Widgets Magazine

Naidu: passion of The Phantom – and sports

As I sat in the audience for the matinee showing of Stanford Light Opera Company’s production of The Phantom of the Opera, I couldn’t help but fight back a few tears. I had seen a fair share of Broadway shows before, but never had I felt such an emotional pull by any one of those professional performances. The reason was clear — the lead, Miles Petrie performed with so much passion and conviction. Miles made me believe he truly was the Phantom of the Opera, and I was experiencing firsthand what true tragedy and heartbreak feel like.  

The ordeal elicited feelings reminding me of why I love sports: the raw passion. When the Dallas Mavericks won the 2011 NBA Finals, claiming its first championship, I remember more than any individual play the footage of Finals MVP Dirk Nowitzki immediately after the game ended. Nowitzki was trotting to the locker room to have a moment alone to cry. Minutes later at the trophy ceremony, a close up of Nowitzki’s face showed a man still overcome with emotion and exhibited why winning the championship, and playing basketball, mattered so much. It’s a level of importance one can’t put into words. Rather, you just have to see to understand.

Nowitzki wasn’t the first nor last to exhibit such emotion in sports. Brandi Chastain was photographed at the 1999 Women’s World Cup after she iconically dropped to her knees. She is pictured holding up both of her arms in a triumphant moment of joy after claiming gold in the championship match. It is difficult to recount U.S. soccer history without bringing up that image and the magnitude of the moment.

While sports are about hard work and grit, they are also just as much about passion and deep emotion – which is why some of the fondest moments in sports occur when all that passion and emotion come to the forefront.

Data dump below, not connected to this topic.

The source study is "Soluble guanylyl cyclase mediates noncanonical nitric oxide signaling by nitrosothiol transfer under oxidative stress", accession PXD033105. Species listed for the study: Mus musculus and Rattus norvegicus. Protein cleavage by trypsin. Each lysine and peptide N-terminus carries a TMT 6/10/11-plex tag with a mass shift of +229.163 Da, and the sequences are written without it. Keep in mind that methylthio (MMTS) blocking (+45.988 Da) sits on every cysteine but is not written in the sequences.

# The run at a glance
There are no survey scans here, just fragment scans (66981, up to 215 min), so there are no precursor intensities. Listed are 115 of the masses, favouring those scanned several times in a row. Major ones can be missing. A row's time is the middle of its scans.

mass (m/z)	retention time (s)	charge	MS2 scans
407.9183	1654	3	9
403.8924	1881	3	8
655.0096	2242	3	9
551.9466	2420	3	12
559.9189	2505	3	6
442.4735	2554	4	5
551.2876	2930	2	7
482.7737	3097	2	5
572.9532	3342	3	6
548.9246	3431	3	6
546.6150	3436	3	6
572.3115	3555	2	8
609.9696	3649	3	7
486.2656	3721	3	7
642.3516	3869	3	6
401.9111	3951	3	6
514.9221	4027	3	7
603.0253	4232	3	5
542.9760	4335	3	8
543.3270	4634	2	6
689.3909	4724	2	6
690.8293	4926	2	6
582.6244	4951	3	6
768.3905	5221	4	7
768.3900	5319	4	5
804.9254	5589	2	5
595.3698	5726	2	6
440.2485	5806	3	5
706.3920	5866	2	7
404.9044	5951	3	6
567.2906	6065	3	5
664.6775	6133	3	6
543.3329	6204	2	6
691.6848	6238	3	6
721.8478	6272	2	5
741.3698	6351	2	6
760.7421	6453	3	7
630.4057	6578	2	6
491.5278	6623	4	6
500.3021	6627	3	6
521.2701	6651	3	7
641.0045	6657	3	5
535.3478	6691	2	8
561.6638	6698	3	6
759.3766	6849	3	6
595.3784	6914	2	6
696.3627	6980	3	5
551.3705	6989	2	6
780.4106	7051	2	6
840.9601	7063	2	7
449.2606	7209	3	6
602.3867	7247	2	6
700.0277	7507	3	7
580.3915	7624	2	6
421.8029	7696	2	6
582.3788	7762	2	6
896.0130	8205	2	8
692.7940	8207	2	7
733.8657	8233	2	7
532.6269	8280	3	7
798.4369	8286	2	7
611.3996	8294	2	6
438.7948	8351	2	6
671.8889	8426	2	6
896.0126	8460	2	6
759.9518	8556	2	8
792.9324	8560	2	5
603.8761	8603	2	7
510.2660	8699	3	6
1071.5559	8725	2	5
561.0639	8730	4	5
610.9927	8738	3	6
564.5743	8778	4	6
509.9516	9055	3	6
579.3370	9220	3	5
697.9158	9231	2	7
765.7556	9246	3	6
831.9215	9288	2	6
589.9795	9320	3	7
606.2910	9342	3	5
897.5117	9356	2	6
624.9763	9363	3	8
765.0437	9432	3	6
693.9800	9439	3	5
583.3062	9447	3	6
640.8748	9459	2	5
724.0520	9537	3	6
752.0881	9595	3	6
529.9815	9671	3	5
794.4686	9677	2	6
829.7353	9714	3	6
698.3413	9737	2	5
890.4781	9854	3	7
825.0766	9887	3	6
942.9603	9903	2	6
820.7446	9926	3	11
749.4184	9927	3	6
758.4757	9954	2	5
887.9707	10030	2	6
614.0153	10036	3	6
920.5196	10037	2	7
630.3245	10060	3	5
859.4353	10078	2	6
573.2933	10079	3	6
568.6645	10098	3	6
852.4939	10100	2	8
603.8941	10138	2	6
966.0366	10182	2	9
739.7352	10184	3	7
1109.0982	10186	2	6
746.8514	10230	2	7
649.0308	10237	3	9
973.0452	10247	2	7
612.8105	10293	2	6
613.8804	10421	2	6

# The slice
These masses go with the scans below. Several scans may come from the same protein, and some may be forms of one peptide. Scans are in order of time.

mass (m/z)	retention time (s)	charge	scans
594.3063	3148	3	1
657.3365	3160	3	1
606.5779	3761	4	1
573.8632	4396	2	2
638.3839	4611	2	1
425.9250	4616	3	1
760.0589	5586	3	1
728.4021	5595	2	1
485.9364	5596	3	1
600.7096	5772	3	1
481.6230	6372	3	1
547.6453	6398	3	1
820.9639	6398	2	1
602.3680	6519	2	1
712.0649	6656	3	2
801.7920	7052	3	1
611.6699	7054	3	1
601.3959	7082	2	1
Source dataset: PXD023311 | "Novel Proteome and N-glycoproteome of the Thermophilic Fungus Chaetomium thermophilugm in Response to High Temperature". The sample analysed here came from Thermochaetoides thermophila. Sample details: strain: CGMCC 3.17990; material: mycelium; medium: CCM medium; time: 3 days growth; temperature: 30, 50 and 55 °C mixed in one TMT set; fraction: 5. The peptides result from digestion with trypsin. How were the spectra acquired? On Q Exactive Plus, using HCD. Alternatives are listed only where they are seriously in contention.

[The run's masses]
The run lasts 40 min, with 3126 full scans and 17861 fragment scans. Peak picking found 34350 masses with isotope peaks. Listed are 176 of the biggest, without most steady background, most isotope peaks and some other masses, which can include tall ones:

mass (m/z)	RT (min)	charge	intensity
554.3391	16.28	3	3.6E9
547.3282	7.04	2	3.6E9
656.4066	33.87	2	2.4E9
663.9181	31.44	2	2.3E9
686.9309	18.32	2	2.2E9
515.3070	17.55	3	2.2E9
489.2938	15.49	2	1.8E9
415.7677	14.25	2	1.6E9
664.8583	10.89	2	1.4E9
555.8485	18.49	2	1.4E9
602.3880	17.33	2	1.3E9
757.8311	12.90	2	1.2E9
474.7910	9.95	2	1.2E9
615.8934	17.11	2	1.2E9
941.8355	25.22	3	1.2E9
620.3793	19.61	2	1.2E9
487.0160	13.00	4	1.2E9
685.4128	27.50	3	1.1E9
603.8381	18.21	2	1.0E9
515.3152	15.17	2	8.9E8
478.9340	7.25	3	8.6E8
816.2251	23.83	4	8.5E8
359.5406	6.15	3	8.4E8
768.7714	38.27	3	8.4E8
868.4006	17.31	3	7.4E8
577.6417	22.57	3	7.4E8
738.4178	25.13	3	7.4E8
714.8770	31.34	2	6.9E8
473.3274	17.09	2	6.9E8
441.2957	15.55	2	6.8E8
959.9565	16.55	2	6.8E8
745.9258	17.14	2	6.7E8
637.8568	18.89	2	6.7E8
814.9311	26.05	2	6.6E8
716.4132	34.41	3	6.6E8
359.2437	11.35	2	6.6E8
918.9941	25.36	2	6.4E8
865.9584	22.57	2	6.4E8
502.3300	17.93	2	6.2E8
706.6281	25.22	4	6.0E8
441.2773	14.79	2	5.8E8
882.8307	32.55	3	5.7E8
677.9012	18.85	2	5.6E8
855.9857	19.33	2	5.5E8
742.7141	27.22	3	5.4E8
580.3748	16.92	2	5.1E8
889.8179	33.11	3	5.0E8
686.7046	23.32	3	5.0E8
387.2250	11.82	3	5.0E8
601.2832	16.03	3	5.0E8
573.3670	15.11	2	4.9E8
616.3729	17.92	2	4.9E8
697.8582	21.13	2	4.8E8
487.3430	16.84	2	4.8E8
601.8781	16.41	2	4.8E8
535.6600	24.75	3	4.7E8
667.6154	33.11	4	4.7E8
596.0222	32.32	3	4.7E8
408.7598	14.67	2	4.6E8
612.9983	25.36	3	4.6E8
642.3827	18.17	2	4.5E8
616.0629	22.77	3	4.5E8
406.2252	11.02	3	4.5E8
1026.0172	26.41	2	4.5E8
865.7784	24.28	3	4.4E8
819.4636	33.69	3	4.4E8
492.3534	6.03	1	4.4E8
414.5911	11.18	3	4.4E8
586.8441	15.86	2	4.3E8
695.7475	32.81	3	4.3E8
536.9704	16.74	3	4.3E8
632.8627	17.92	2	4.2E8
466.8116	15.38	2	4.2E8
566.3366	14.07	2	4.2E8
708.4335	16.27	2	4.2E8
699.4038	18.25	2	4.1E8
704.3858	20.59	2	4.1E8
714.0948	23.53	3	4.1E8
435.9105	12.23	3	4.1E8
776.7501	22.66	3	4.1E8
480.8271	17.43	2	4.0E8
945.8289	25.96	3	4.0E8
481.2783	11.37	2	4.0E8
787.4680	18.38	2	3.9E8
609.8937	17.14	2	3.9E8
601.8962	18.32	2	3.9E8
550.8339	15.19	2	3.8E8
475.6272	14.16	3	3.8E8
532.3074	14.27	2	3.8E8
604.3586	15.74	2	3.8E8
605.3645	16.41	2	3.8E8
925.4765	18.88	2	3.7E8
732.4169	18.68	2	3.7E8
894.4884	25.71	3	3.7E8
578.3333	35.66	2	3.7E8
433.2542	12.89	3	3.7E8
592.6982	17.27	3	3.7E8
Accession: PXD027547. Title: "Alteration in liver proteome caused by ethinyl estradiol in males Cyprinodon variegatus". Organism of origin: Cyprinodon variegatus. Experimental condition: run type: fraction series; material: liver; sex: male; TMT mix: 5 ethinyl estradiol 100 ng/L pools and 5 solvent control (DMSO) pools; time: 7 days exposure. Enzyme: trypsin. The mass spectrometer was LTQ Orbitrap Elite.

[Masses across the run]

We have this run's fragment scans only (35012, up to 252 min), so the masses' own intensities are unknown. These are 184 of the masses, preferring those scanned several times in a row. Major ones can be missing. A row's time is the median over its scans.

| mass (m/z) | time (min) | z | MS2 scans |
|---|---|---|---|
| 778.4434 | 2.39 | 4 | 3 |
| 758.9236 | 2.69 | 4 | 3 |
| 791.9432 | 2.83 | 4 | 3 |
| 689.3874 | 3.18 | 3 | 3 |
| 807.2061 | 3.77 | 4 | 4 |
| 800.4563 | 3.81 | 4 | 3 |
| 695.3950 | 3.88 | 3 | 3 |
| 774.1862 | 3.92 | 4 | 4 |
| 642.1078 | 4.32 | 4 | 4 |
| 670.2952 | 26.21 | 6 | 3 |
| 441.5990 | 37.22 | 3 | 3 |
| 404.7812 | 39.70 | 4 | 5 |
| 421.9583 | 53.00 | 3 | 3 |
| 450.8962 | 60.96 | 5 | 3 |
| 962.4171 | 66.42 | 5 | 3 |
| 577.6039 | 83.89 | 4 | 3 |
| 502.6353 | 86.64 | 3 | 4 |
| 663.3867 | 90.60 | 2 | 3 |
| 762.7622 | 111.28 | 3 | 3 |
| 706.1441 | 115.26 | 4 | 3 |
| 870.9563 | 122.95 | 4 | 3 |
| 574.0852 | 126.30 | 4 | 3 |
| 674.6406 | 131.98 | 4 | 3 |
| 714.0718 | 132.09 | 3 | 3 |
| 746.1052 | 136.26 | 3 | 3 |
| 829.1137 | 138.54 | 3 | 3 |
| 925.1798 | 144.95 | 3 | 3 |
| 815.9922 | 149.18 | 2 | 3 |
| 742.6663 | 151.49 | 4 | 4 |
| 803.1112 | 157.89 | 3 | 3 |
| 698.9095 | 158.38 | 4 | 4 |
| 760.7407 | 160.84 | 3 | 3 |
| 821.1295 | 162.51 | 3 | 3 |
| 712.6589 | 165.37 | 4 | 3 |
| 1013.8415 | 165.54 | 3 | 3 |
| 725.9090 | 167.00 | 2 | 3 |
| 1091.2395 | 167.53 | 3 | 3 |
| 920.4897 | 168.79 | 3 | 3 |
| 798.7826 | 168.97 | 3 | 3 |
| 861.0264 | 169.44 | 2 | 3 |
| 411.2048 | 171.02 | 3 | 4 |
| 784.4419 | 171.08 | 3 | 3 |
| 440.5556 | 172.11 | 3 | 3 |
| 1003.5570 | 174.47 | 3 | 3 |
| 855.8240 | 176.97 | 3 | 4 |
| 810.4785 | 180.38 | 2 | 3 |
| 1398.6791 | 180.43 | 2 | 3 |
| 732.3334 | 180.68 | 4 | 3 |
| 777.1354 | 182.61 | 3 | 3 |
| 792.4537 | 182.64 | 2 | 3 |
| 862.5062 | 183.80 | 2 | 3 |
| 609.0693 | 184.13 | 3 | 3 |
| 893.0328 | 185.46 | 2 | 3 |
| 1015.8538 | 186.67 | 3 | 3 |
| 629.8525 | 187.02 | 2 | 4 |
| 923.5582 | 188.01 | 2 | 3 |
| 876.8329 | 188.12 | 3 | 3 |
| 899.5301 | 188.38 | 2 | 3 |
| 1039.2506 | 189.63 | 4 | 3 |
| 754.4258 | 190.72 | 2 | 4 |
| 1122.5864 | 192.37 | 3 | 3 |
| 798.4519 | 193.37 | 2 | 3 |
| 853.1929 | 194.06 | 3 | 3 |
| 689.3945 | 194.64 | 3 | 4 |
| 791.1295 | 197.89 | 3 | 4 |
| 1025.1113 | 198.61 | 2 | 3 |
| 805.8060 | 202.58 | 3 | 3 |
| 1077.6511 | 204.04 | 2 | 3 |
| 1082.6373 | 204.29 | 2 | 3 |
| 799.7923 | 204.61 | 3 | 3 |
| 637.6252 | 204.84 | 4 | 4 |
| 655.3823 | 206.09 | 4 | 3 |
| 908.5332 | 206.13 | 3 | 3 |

One of the most memorable plays in NFL playoff history took place a mere five months ago, when Minnesota Vikings quarterback Case Keenum hit Stefon Diggs for a 61-yard touchdown pass against the New Orleans Saints as time expired, sending the Vikings to the NFC Championship for the first time in almost a decade. Almost immediately after the game, Twitter and Facebook flooded with reactions of dismay, shock and joy. The Minnesota Miracle is remembered for the myriad of hysterical fan reaction videos almost as much as it is for the improbable play itself.

Moreover, when the Chicago Cubs finally won the World Series in 2016, cameras cut to a teary-eyed Bill Murray, who will forever be linked to the Cubs historical feat. Sports are important because people — whether they are a fan or athlete — care so much about them. Personally, for the brief window in time when a sporting event takes place, nothing seems to matter other than my team winning. All the stress of life melts away as I lock into my team and watch its players fight their hearts out. As a close game progresses, a new type of stress bubbles to a boiling point in my chest, but this is different from the stress I face in my daily life.  This is about watching my team battle through a slugfest and hoping it comes out on top. This is fun. I had similar feelings of escape from reality while watching Miles, and the rest of the cast of The Phantom of the Opera for that matter, chiefly due to the engagingness of their sheer passion and exceptional talent. Obviously, every cast member was talented, but their emotional investment took the entire performance to another level.

Miles and his costars did an exceptional job evoking emotion through a display of unfettered passion. And just as Nowitzki, Chastain and Murray have done before, many more athletes and fans will continue to do the same.

 

Contact Zach Naidu at znaidu ‘at’ stanford.edu